Anthony Joshua earns bittersweet win over Otto Wallin after Deontay Wilder’s costly failure

For Anthony Joshua, this was a strange, bittersweet victory.

The sweetness was contained in the controlled aggression that “AJ” accessed across five rounds against Otto Wallin, in the intelligent, improved way in which he closed distance against a southpaw, and in the ease of this first fight under Ben Davison. That sweetness also came courtesy of Joshua’s ability to outperform and overshadow Deontay Wilder, whose failure against Joseph Parker was a costly one, just minutes before AJ dismissed Wallin.

The bitterness, however, was brought about by Wilder’s failure itself, one that might have cost the American and his distant rival a career-defining contest and generational wealth.

For 12 rounds, Wilder was steered around the ring by Parker, a patient problem in front of the most frightening puncher in a generation – or what remains of said fighter. For one round, the eighth to be exact, Parker put aside all patience and threatened to floor Wilder as his teammate Tyson Fury did on four occasions across three fights. Ultimately, Wilder did not touch the canvas, but the 38-year-old did draw a blank as he sought the kind of dramatic late finish that only he can produce. Or could produce, in a prime that might well have passed.

There was plenty of talk that the former world champion would find the shot to flatten Parker – a solid, ever-improving fighter and an ex-champion in his own right – and pile pressure on Joshua as the 34-year-old waited backstage at the Kingdom Arena. And while Joshua wisely opted not to watch Wilder’s bout, it would actually have done nothing but buoy the Briton and free him of comparisons with his stateside counterpart.

Then again, on this night there was no comparison anyway – only contrast. For Wilder floundered against Parker, while Joshua was clinical against Wallin.

For five rounds, Joshua pushed back the Swede, spearing right hands at Wallin’s head and body, hiding nearly all of them behind tidy, forceful jabs. It was not especially dynamic, but it did not need to be; all that mattered was that it was direct from Joshua, who importantly looked more certain in his tactics than he has in years.

In defeats by Oleksandr Usyk – one under coach Rob McCracken and one under Robert Garcia – and even in wins against Jermaine Franklin and Robert Helenius – both under Derrick James this year – Joshua appeared cautious. On this night, however, he was confident, with that conviction perhaps bolstered by his amateur wins and past spars with Wallin.

Joshua, right, was on the front foot for all five rounds against Wallin (Reuters)
Joshua, right, was on the front foot for all five rounds against Wallin (Reuters)

Joshua being the more powerful puncher was a given, but it was made even clearer by Wallin’s occasional and ineffective connections. Joshua being the faster puncher was not for sure, but he demonstrated his superiority in that department as the first few frames passed by. In the first, he thudded a right cross into the belly of Wallin and timed a counter straight perfectly to the head; in the second, he crushed the 33-year-old’s nose into a crooked, bloody mess.

In the third round, Joshua had Wallin scrambling after a heavy left hook, though the Swede appeared to be off balance rather than out of sorts. After a fourth round in which Joshua patiently turned the screw, however, Joshua landed that same hook again and had Wallin looking desperate. This time, the counterstrike wrecked Wallin’s equilibrium.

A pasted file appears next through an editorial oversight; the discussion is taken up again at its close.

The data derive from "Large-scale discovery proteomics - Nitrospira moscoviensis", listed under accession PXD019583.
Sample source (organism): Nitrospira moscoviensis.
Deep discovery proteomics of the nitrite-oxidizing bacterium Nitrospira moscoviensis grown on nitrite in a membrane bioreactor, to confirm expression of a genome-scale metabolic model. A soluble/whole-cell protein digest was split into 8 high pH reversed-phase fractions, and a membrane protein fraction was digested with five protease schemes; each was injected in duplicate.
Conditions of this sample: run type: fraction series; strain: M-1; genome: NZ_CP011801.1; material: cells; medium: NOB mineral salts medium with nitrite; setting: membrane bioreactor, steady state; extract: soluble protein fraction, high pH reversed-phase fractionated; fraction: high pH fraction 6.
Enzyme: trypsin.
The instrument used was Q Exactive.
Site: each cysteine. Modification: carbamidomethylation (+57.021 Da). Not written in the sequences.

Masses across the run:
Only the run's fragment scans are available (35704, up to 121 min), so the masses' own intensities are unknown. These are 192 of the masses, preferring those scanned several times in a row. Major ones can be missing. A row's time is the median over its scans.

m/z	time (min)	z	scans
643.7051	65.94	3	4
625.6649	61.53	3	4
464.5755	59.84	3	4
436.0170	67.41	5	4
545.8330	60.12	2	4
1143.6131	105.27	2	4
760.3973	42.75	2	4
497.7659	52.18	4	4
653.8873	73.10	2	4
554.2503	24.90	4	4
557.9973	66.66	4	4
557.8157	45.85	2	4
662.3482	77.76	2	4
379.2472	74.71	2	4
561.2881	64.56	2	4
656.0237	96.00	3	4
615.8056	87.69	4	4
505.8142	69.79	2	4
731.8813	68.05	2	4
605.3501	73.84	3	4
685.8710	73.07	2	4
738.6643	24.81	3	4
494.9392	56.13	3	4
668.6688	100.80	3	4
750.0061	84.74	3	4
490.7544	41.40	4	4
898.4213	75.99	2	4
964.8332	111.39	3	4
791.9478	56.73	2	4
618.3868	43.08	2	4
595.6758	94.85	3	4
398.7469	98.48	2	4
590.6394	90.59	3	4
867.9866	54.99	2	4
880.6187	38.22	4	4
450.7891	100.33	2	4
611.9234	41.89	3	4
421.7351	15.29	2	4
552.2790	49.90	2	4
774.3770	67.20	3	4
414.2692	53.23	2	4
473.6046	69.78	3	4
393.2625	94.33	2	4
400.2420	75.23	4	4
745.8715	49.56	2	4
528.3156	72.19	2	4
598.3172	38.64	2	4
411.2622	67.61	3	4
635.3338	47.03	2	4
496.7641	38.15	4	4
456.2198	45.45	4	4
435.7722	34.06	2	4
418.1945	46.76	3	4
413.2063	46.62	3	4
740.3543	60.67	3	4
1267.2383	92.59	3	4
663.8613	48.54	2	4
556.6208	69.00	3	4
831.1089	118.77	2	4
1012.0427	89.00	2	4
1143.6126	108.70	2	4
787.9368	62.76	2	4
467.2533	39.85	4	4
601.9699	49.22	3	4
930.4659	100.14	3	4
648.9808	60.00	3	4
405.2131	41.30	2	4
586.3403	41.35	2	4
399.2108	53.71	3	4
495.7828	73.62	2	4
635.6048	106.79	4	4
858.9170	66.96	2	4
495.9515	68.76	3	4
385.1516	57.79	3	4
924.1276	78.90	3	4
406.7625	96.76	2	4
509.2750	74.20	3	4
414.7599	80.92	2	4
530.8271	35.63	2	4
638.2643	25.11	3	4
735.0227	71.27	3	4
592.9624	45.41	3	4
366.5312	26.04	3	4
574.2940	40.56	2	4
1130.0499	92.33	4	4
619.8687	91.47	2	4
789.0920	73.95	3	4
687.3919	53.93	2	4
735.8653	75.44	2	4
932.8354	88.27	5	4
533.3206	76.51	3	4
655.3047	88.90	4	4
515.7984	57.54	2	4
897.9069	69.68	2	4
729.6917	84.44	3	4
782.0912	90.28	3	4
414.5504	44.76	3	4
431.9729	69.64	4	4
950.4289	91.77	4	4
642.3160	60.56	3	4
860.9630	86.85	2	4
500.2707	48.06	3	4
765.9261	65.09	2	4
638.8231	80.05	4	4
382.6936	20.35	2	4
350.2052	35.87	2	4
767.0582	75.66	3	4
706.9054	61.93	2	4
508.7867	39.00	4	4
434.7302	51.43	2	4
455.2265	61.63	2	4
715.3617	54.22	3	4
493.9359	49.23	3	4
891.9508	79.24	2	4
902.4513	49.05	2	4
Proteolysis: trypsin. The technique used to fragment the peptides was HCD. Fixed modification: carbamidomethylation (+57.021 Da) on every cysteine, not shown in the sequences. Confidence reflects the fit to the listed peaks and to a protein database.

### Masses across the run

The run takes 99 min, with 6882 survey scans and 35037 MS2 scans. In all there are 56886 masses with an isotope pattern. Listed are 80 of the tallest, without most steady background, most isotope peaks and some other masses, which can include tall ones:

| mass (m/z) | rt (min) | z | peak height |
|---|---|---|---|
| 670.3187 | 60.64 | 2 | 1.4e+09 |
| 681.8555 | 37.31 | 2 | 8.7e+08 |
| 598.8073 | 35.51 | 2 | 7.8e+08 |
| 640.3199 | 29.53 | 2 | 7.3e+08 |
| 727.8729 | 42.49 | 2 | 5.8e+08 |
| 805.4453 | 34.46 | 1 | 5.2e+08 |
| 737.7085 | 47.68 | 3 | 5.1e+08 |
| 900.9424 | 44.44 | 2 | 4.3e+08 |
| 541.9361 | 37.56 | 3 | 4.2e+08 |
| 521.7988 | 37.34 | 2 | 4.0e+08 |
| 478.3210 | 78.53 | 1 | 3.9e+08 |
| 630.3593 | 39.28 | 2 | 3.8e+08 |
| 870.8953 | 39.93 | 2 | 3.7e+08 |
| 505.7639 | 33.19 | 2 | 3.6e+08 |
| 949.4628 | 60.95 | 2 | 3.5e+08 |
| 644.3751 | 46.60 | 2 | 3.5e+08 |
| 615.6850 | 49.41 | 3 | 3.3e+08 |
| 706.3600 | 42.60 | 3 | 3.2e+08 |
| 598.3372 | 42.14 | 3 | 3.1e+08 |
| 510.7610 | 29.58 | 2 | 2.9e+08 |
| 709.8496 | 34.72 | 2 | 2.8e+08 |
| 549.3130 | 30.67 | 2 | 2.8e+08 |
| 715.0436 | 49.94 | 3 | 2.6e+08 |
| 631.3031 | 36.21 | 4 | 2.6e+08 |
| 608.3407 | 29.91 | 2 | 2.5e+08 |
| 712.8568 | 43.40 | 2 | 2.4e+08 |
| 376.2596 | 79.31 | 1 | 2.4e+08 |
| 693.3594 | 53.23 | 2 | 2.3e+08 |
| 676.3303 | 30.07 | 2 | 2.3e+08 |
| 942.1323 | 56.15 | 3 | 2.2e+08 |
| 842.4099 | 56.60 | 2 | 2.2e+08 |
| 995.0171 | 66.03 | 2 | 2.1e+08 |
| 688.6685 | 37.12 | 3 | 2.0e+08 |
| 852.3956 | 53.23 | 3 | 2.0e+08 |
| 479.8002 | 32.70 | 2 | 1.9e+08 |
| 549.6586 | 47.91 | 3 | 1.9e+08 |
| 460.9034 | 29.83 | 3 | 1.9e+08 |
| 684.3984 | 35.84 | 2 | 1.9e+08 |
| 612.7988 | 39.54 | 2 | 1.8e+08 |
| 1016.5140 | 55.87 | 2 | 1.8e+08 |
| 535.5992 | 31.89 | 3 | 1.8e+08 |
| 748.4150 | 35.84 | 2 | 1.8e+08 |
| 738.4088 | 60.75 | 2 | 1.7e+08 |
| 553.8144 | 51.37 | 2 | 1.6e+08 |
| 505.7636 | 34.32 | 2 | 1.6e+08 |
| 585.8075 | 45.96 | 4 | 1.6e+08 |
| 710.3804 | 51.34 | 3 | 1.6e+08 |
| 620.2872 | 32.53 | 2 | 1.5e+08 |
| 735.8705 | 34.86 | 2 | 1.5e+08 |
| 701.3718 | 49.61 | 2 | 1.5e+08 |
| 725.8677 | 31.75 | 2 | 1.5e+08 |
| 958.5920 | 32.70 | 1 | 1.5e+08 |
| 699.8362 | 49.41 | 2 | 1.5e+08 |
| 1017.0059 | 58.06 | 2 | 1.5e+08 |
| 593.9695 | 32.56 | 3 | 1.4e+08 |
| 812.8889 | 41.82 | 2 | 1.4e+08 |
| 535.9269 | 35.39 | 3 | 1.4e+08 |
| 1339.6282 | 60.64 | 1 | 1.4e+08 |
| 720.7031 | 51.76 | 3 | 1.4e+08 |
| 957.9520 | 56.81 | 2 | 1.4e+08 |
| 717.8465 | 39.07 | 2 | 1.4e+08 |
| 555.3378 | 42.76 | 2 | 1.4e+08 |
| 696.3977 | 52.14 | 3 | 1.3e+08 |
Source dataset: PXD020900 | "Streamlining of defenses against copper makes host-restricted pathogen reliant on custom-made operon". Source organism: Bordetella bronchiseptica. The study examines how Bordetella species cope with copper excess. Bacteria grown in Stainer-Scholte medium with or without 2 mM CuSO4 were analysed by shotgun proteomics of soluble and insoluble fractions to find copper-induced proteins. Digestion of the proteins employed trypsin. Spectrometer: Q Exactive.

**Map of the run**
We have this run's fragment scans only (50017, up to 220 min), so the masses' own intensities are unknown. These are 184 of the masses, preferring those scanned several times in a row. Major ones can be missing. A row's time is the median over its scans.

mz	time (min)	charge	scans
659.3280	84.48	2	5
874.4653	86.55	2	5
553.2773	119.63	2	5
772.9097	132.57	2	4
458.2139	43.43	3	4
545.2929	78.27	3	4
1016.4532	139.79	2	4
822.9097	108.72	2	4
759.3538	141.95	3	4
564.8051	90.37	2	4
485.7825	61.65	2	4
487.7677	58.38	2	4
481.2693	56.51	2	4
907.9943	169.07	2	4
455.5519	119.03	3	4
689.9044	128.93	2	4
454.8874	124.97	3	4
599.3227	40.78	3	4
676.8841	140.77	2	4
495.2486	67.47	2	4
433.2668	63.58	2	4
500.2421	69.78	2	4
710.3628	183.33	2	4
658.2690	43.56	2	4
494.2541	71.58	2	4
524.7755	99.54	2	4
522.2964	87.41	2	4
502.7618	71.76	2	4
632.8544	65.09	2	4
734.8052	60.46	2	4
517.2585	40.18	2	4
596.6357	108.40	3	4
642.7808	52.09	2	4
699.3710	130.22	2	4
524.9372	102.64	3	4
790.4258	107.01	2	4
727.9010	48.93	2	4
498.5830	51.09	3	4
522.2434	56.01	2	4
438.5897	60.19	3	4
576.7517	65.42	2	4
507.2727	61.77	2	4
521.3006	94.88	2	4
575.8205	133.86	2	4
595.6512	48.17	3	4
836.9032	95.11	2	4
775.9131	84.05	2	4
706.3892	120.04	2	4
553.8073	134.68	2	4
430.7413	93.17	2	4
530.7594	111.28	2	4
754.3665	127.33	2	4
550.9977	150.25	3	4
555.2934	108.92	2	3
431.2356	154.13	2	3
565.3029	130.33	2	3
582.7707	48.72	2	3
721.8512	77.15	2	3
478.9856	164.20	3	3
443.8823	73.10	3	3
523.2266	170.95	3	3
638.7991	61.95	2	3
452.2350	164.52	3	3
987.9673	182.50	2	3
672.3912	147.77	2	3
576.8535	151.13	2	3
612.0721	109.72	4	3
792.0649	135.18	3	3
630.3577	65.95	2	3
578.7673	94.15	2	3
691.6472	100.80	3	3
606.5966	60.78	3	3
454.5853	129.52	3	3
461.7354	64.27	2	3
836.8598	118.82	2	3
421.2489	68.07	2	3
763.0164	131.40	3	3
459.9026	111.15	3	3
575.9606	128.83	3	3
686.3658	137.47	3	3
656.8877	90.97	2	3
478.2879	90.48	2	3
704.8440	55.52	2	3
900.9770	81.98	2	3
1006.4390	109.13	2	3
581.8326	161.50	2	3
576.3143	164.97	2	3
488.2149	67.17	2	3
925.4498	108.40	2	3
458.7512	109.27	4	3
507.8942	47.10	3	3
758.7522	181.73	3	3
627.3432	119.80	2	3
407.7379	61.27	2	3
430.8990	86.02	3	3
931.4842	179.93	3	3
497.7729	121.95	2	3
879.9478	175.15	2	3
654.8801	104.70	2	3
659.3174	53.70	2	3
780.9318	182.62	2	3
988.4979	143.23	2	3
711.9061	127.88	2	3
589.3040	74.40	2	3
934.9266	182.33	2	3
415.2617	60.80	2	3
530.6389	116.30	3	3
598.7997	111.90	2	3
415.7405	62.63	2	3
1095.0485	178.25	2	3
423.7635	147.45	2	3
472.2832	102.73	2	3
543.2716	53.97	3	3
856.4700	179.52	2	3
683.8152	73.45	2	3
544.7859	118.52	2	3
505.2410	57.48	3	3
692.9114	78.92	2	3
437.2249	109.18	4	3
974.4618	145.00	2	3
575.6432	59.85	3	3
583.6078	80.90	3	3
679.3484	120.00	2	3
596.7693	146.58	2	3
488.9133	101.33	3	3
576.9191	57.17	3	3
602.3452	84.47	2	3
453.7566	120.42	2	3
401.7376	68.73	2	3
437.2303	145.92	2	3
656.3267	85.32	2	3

Joshua did what damage he could in the remnants of the round, and he would not get to unleash more punishment in the sixth. There was no sixth. Wallin’s team, mercifully, decided that their fighter should not continue, with his nose appearing to be broken. The confidence that he had emitted in fight week had long vanished.

While the ending was somewhat anticlimactic, that should not detract from the promise in AJ’s smart and aggressive outing here – certainly not on a night when his greatest hypothetical rival stumbled and fell so severely. Joshua, for his part, insisted that his win was not a throwback performance to his days of destruction. “Not a throwback, no – another day at the office,” he said, after paying respect to Wallin. “[It had to be] victory by any means. When I pray, every cell and my spirit is leading to victory. It’s a treacherous business. It’s like snakes and ladders, one win gets you up the ladder, one defeat puts you straight down.”

Parker lands a brutal overhand right on an underwhelming Wilder (AFP)
Parker lands a brutal overhand right on an underwhelming Wilder (AFP)

Wilder’s surroundings must look suspiciously scaly and serpentine right now. Joshua, though, refused to mock the American, instead saying he hopes that Wilder will come back better.

Yet maybe Wilder, surely in the final years of his career, will not come back at all. He hinted that he could in fact walk away from boxing, never mind a clash with Joshua, whose promoter Eddie Hearn seemed to know that the mega-fight had slipped away. “It was a tough decision, between the championship and Wilder,” Hearn said. “We signed for Wilder, he lost, that’s okay. Maybe it’s a blessing.

“This guy [Joshua] is about championships, he wants to become a three-time world champion. Wallin was No 2. It’ll be [Filip] Hrgovic vs AJ for the world title.

“I’m so happy to see him smiling and performing so well. He’s back, he’s destroying people in sparring, I believe he’s the best heavyweight in the world. It was a punch-perfect performance. He dispatched him. He’s a dangerous man in that mood. It was a stunning performance. In this mindset and this team, I think he’s unbeatable... 2024 will be a massive year for him.”

Not as massive as it would have been with a bout against Wilder next, but still: 2024 could indeed be pivotal for Joshua, as he bids to become a world champion for a third time.